“We can all make a mistake,” the President once said when having to explain a clandestine celebration in Olivos. The phrase passed as one more, in the midst of the litter of political declarations. But perhaps it was, in fact, the consecration of this doctrine with which power excuses itself. Can we all make a mistake? Or do some, due to their responsibility and investiture, have a more limited margin for error? Is an error the same as an ethical fault? Does a crime also count as an error? For the benefits we are not all the same, but for the tolerance before the error yes?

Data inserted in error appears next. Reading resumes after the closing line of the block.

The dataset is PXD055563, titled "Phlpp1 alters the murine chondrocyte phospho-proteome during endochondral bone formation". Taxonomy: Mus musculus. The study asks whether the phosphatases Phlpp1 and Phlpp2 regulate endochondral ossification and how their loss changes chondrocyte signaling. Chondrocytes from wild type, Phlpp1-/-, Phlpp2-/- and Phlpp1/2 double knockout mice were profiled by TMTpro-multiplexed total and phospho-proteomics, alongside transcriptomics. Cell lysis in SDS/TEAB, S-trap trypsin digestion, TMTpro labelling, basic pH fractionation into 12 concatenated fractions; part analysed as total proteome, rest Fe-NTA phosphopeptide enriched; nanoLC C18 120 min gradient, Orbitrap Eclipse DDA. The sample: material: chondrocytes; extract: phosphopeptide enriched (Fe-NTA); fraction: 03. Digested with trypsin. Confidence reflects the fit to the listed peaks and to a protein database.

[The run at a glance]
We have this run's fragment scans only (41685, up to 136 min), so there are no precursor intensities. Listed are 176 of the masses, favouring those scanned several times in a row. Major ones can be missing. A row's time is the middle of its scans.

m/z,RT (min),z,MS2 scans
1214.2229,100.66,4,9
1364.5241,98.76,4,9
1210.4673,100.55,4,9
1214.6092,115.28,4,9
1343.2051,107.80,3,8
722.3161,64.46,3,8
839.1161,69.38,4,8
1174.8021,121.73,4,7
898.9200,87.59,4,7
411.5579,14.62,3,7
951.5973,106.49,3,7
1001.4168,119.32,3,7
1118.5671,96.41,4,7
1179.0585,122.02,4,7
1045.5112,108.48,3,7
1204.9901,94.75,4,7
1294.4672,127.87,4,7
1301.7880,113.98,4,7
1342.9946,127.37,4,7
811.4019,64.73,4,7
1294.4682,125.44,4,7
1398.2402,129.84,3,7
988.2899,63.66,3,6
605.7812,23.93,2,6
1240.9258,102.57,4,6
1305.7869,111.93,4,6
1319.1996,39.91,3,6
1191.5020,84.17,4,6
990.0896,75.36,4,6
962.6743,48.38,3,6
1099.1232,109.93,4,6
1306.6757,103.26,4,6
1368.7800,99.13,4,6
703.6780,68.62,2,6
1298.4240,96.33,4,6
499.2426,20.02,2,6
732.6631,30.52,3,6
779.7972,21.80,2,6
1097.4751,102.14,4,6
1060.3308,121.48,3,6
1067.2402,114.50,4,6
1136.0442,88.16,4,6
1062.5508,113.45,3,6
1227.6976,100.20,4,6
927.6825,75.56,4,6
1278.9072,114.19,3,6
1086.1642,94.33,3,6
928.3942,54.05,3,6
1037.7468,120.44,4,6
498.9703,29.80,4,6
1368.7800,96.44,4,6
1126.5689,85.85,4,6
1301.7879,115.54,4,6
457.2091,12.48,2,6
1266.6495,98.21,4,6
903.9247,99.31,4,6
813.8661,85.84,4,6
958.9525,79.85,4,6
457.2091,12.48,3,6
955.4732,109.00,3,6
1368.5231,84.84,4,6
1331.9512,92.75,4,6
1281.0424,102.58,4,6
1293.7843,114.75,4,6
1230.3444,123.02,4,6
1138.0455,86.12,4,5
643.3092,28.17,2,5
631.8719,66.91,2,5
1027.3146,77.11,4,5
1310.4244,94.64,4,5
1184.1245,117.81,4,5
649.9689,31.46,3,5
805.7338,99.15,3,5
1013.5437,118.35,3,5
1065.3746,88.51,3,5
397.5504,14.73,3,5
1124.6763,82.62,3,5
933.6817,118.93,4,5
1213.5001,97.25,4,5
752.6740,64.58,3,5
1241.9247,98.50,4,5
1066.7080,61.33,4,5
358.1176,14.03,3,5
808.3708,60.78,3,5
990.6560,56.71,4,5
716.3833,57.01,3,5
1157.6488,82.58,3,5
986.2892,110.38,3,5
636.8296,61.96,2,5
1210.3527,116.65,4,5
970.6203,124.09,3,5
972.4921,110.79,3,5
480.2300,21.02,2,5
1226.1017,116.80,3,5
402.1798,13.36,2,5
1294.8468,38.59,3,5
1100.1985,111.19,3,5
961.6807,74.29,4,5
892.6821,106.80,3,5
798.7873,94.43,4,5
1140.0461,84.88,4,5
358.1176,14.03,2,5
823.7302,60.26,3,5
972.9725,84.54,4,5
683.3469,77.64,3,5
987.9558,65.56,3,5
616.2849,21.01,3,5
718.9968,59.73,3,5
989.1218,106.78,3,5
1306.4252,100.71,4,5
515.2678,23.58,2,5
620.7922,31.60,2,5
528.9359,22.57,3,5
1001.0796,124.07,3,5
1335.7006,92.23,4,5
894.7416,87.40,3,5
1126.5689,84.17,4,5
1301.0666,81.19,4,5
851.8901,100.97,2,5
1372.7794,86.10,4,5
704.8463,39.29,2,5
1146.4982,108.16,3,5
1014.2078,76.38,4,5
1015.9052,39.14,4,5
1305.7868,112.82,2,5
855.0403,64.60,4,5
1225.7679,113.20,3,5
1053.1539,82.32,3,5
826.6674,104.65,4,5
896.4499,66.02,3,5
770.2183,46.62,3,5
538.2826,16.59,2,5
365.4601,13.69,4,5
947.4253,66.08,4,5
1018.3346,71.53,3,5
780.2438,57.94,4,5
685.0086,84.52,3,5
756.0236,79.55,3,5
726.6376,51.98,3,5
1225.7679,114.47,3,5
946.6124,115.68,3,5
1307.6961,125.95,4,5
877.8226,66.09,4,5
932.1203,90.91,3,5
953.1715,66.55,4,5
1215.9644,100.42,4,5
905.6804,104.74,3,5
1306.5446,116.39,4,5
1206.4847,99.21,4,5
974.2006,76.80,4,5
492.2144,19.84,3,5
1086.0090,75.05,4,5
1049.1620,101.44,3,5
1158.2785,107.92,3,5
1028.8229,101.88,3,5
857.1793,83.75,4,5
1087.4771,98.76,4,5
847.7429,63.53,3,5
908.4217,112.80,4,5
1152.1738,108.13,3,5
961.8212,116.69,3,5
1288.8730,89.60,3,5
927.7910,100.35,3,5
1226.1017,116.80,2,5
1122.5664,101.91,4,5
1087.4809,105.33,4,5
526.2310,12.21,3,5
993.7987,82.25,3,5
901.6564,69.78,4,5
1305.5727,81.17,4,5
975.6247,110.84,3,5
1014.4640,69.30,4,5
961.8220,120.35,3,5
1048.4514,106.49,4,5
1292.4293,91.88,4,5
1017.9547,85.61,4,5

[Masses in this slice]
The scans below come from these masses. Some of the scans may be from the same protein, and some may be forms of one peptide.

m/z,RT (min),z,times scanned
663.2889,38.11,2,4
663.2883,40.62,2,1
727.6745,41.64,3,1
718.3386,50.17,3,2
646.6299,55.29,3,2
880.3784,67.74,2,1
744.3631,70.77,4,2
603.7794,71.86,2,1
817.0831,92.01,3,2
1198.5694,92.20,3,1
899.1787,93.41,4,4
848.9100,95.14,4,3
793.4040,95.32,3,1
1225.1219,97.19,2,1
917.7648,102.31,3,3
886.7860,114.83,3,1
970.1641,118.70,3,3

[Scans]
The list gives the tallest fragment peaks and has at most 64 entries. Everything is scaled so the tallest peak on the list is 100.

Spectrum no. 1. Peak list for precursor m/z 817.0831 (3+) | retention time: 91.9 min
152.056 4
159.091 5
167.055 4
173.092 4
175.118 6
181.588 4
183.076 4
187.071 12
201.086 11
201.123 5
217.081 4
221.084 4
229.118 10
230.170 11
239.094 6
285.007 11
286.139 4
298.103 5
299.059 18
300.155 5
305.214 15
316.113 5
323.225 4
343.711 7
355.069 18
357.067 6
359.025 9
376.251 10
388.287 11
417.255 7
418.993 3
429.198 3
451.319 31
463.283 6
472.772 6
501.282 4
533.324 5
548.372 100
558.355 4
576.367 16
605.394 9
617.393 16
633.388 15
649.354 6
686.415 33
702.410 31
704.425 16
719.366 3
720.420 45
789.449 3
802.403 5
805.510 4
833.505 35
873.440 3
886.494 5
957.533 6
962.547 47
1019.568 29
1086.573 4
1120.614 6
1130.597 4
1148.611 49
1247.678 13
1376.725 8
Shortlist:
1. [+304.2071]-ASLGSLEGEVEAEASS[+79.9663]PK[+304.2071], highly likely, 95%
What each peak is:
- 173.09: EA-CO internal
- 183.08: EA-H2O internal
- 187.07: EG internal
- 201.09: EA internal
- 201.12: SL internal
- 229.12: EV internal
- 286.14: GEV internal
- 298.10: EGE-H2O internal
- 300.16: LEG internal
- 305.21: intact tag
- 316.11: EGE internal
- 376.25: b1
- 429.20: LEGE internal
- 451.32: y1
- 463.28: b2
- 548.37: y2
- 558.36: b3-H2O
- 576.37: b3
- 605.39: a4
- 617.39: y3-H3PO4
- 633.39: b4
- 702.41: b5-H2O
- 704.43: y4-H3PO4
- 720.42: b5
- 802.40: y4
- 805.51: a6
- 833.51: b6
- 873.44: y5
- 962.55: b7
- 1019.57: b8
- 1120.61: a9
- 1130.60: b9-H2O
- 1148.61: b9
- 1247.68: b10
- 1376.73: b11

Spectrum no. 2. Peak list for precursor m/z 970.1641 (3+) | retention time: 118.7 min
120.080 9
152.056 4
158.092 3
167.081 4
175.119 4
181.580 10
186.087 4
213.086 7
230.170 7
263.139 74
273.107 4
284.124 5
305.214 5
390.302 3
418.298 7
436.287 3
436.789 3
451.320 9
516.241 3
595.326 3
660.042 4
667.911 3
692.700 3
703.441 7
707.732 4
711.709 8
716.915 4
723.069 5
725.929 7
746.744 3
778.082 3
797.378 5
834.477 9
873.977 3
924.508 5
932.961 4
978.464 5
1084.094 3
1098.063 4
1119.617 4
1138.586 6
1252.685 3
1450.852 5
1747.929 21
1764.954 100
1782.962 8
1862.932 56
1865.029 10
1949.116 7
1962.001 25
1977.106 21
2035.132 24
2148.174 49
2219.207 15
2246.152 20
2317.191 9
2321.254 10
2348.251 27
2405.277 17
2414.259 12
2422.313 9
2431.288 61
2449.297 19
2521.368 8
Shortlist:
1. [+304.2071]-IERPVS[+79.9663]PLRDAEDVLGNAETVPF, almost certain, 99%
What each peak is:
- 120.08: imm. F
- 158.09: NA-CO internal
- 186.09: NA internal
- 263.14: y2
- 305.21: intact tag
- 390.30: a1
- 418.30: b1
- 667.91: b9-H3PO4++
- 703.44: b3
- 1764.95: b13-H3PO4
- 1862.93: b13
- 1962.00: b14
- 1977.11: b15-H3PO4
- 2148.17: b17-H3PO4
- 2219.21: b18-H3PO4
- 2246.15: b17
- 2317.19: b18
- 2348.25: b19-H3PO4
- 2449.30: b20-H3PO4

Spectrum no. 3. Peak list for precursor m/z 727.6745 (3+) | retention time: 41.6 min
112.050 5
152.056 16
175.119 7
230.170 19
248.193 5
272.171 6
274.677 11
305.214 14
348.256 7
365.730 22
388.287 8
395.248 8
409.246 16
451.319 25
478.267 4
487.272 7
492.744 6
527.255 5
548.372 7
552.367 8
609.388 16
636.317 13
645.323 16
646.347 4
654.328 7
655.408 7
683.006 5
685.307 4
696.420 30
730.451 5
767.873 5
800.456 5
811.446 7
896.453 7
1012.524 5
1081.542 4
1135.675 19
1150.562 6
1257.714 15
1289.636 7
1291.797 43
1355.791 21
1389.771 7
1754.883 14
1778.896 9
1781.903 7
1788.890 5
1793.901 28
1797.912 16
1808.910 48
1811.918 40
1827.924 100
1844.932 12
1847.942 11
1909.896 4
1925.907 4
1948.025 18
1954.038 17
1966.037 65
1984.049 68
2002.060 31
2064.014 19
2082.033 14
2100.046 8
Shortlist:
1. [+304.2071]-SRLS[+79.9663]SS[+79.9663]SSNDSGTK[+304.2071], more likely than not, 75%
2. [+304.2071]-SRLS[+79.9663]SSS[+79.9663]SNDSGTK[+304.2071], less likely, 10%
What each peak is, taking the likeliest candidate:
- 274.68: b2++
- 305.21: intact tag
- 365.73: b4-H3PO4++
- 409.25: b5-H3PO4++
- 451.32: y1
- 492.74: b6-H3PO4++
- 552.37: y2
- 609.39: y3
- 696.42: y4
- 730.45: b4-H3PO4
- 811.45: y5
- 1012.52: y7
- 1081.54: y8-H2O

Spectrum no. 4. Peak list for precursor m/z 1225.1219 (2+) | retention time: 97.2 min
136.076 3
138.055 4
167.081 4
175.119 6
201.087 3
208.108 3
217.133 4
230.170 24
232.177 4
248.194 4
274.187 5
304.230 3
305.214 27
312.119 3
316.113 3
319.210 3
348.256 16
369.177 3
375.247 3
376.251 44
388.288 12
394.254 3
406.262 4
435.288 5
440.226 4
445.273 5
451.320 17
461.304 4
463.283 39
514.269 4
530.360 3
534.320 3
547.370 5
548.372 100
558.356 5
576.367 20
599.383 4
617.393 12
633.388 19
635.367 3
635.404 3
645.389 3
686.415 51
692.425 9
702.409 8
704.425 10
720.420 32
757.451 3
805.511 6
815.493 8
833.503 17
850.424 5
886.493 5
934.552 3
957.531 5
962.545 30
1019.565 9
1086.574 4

Of course, the task of governing (like all human tasks) can involve failures and mistakes. Of course many should be tolerated and even understood. Neither governments nor the most competent leaders are immune to error. The problem is when everything tends to be equated and the scale of responsibilities is diluted. The right to be wrong (which exists and must be recognized) does not apply to everyone in the same proportion. Like other rights (to privacy, for example) they are restricted when one assumes high public responsibilities. At least it was like that, until the principles began to be inverted and the “go ahead” was consecrated. The border between good and bad faith became more diffuse and stopped being recognized: “We can all make a mistake”. The phrase seems to offer officials (from the President on down) an efficient alibi, whether it is to pardon a slip, an outrage or a gross ethical infraction.